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Antibiotics 2013, 2(3), 439-449; doi:10.3390/antibiotics2030439
Abstract: To explore experiences with and views of general practitioners (GPs) on a physician communication training method in primary care and its applicability and implementation in daily practice, we performed a semi-structured qualitative study of GPs’ experience of training in and implementing a communication skills training program for managing lower respiratory tract infection (LRTI) which included a seminar, simulated patient consultation together with providing and receiving feedback on ones own transcript, and a seminar in a structured approach to the LRTI consultation. Seventeen out of 20 eligible GPs who had participated in the IMPAC3T trial and were allocated to receiving enhanced physician communication training for managing lower respiratory tract infection participated. GPs’ experiences with the physician communication training method and its specific components were positive. The method gave GPs additional tools for managing LRTI consultations and increased their sense of providing evidence-based management. During the study, GPs reported using almost all communication items covered in the training, but some GPs stated that the communication skills diluted over time, and that they continued to use a selected set of the skills. The general communication items were most regularly used. Implementation of the method in daily practice helped GPs to prescribe fewer antibiotics in LRTI with the only perceived disadvantage being time-pressure. This study suggests that GPs felt positive about the physician communication training method for enhanced management of LRTI in primary care. GPs continued to use some of the communication items, of which general communication items were the most common. Furthermore, GPs believed that implementation of the communication skills in daily practice helped them to prescribe fewer antibiotics. The context-rich communication method could have wider application in common conditions in primary care.
The quality of doctor-patient communication is crucial in general medical practice. Models in patient-doctor communication set out to make the implicit in patient care explicit. However, while models help to clarify the basics in communication, they never completely capture what happens in reality. With patient-centered care being heavily promoted, patient-centered clinical methods need to be developed and taught . Implementation and assessment of acquired communication skills is challenging. Competence assessments measure what doctors can do in controlled representations of professional practice; performance assessments measure what doctors do in actual professional practice. Often, only competence is measured as these assessments are generally easier administered through exams or structured observations. However, the perspectives of patients and society demand that doctors should meet the assessment standards in their working conditions in any given situation. It has therefore been suggested that the emphasis in assessing communication skills should lie on the assessment of performance .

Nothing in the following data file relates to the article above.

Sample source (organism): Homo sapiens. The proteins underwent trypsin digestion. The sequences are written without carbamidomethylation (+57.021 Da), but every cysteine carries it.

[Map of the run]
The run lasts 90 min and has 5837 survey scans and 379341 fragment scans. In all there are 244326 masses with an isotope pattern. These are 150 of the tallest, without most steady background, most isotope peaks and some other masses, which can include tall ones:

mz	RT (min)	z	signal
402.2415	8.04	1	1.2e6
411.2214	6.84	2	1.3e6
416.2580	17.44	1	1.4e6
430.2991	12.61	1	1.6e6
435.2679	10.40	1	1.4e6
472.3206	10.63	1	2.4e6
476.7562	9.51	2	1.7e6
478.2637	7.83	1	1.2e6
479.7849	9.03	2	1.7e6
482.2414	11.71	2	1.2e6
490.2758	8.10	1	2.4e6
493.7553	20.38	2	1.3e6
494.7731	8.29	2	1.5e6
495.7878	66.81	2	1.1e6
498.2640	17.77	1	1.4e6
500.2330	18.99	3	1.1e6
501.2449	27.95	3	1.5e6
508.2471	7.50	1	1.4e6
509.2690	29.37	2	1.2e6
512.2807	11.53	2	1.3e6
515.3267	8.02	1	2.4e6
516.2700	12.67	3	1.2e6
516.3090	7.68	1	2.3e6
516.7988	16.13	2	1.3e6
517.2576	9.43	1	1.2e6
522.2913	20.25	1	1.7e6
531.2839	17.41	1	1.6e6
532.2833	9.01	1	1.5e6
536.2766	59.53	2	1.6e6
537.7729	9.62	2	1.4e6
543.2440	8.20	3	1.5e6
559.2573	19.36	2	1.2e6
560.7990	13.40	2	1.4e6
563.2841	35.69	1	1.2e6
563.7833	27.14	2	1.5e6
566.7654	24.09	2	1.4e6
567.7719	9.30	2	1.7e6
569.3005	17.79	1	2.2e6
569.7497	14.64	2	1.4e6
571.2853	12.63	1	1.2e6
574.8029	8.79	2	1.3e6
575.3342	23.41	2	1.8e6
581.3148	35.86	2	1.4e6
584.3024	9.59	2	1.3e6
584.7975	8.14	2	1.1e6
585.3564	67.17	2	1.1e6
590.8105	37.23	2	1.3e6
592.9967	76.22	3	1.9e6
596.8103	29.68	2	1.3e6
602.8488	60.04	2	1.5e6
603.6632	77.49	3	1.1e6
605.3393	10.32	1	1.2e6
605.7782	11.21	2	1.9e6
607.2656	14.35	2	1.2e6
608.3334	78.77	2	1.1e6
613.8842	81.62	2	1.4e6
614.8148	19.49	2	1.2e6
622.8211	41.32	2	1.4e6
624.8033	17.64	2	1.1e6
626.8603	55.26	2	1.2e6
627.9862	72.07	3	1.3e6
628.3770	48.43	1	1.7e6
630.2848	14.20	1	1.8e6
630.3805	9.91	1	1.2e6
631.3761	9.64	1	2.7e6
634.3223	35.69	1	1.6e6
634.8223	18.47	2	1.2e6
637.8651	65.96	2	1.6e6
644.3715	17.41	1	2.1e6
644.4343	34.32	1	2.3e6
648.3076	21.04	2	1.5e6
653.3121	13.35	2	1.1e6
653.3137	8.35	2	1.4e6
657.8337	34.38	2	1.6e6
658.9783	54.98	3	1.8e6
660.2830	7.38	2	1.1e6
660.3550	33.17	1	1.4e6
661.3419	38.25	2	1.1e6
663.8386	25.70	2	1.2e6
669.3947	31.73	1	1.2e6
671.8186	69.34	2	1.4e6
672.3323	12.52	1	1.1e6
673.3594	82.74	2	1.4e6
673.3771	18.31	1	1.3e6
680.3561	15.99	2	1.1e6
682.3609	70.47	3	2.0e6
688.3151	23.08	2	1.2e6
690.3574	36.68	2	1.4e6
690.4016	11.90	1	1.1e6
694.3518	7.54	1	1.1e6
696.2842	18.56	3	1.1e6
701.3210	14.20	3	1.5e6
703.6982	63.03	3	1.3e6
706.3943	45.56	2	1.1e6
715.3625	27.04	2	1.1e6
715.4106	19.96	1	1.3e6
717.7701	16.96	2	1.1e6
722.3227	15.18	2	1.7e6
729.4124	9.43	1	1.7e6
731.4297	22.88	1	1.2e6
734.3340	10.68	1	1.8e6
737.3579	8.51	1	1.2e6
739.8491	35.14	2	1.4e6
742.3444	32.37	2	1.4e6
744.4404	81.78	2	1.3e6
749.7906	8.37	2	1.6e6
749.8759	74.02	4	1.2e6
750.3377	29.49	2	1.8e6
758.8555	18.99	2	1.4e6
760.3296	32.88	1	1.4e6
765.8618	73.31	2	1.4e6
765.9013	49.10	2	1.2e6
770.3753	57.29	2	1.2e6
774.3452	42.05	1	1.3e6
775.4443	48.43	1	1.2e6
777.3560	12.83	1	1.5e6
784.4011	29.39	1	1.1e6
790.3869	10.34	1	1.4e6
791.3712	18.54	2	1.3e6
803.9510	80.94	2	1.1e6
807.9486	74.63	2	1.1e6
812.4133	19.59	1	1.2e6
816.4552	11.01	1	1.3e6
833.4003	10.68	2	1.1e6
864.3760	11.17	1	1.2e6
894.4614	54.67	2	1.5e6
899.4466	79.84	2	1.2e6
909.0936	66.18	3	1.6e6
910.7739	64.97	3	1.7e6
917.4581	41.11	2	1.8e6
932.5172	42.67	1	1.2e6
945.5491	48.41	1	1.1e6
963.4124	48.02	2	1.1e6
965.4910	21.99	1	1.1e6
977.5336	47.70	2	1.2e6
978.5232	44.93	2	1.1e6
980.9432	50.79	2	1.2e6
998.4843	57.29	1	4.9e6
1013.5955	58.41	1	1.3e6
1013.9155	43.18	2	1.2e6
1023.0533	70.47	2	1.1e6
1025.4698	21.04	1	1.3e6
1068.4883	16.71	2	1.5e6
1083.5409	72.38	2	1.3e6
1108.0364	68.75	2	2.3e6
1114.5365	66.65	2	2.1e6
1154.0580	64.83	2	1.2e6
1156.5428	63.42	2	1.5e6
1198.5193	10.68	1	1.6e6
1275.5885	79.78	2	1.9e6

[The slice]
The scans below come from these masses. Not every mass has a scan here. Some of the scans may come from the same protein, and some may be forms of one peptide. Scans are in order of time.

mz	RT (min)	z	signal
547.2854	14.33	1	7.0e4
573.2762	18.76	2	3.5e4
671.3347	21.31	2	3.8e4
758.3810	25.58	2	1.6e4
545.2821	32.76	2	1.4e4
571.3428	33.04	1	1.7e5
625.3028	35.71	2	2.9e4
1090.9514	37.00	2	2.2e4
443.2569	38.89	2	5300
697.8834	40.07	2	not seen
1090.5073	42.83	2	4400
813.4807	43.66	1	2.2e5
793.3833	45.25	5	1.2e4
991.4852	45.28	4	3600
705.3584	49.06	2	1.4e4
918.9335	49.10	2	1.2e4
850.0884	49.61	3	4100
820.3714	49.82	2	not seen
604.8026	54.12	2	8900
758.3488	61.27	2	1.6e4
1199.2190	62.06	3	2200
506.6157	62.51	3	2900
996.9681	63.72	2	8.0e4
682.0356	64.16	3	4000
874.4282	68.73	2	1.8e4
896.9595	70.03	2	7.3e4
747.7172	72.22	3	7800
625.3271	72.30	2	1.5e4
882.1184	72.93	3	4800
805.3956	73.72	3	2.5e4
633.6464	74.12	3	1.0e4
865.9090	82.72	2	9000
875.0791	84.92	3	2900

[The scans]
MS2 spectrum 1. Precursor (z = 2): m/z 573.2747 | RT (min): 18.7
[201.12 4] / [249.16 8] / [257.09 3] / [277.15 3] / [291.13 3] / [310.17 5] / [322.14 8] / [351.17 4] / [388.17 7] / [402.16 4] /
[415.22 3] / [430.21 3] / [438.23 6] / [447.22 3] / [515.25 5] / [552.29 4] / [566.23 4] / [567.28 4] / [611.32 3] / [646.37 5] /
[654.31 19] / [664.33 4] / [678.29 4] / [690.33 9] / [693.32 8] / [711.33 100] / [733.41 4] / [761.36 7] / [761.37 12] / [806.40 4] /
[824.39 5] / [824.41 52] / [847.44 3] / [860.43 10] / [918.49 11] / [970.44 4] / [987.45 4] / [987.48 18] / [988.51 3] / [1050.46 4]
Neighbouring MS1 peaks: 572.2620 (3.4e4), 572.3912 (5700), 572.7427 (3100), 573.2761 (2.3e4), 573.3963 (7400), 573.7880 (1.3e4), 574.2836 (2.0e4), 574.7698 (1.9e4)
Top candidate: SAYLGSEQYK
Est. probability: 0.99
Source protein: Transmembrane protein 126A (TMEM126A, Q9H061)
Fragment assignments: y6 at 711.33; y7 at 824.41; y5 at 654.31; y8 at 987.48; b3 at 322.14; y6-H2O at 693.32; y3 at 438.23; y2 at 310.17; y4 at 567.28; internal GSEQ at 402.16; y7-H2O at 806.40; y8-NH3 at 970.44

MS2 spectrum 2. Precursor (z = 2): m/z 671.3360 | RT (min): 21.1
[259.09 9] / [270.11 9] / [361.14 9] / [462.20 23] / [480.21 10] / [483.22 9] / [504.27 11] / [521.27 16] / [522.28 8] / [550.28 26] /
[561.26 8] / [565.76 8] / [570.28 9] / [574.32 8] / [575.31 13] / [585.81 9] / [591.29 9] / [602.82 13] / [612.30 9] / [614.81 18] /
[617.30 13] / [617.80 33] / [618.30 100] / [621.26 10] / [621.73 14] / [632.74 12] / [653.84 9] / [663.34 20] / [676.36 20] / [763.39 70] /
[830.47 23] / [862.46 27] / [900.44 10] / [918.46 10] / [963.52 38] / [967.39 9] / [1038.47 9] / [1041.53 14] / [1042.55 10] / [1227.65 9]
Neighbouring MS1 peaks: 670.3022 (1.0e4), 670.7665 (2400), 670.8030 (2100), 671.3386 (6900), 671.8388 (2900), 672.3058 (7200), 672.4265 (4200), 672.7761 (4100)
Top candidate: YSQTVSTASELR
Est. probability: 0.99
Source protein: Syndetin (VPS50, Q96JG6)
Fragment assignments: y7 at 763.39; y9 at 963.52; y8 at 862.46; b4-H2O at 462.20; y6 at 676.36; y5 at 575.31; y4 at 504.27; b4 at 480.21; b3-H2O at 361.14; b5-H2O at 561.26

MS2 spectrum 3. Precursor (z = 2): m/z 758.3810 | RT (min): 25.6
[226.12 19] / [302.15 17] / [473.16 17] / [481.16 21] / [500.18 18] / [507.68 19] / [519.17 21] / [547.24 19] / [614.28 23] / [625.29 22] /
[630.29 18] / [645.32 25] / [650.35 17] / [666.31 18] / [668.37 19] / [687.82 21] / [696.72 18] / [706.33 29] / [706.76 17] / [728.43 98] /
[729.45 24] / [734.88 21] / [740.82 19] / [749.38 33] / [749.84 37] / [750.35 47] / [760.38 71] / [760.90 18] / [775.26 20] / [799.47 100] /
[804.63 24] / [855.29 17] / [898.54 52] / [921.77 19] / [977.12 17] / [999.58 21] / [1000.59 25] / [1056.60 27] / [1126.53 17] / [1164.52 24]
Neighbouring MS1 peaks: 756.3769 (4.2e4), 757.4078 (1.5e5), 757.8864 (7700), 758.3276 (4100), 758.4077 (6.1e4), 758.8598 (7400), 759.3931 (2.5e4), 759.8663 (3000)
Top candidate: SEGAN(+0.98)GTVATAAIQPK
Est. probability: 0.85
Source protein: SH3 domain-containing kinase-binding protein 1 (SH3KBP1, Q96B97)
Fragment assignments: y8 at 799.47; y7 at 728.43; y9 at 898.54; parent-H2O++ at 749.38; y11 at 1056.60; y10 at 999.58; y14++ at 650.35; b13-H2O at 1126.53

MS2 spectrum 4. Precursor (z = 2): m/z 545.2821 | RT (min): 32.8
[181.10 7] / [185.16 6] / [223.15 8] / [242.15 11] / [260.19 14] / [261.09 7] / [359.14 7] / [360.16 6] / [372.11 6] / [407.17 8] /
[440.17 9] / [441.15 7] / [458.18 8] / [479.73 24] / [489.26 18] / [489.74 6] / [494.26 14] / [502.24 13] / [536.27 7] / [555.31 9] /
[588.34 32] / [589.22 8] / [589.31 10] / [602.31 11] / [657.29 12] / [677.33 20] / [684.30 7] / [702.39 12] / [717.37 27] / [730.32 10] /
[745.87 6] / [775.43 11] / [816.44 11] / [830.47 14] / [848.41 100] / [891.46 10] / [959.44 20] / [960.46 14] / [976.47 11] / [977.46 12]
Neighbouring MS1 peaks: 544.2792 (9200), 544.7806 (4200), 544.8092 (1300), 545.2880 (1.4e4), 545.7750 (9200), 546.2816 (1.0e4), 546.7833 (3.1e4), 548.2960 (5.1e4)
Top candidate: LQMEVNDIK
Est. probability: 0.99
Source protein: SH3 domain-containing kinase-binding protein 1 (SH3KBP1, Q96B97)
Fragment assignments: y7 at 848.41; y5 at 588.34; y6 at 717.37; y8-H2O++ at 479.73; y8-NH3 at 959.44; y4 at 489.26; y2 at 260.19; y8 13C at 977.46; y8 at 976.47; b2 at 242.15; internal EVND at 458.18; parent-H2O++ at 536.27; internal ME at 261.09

Physicians in primary care are faced with consultations involving antibiotic prescribing decisions on a daily basis and these consultations are often difficult due to a variety of factors [3,4]. We developed an innovative, largely practice-based and context-rich communication skills method for general practitioners (GPs), for the exemplar condition of lower respiratory tract infection (LRTI) . LRTI in particular is one of the most frequently encountered illness in general practice, and there is substantial antibiotic over prescribing for the condition that is influenced by an array of clinical and non clinical factors [6,7]. GPs need sophisticated communication skills to manage non-medical influences within the consultation. Furthermore, possible benefits and harms of antibiotic treatment need to be explored, while responding to the patient’s agenda and setting realistic expectation about usual illness course and when to re-consult.
Key features of the training were its context-rich nature, working with simulated patients , the innovative use of “peer-review” of colleague’s transcripts with simulation patient (SP) and the brevity of the workshop-based training, with a total time investment for the full program of 4 h. We previously demonstrated a significant increase of evidence in competence in selected core communication skills for managing LRTI in primary care . Moreover, GPs allocated to receiving the communication skills training prescribed significantly fewer antibiotics in our trial-based assessment of performance of the enhanced communication skills training  and patients were less likely to receive antibiotics in the years after being exposed to a GP using these communication skills .
We therefore aimed to explore GPs’ experiences in the training they received and in using the method and its specific components in daily practice, including system- and personal-related influences . We hoped that this might not only enhance the training and the intervention itself, but that it might also facilitate the application of (components) of this method in communication strategies for managing a range of other conditions in primary care.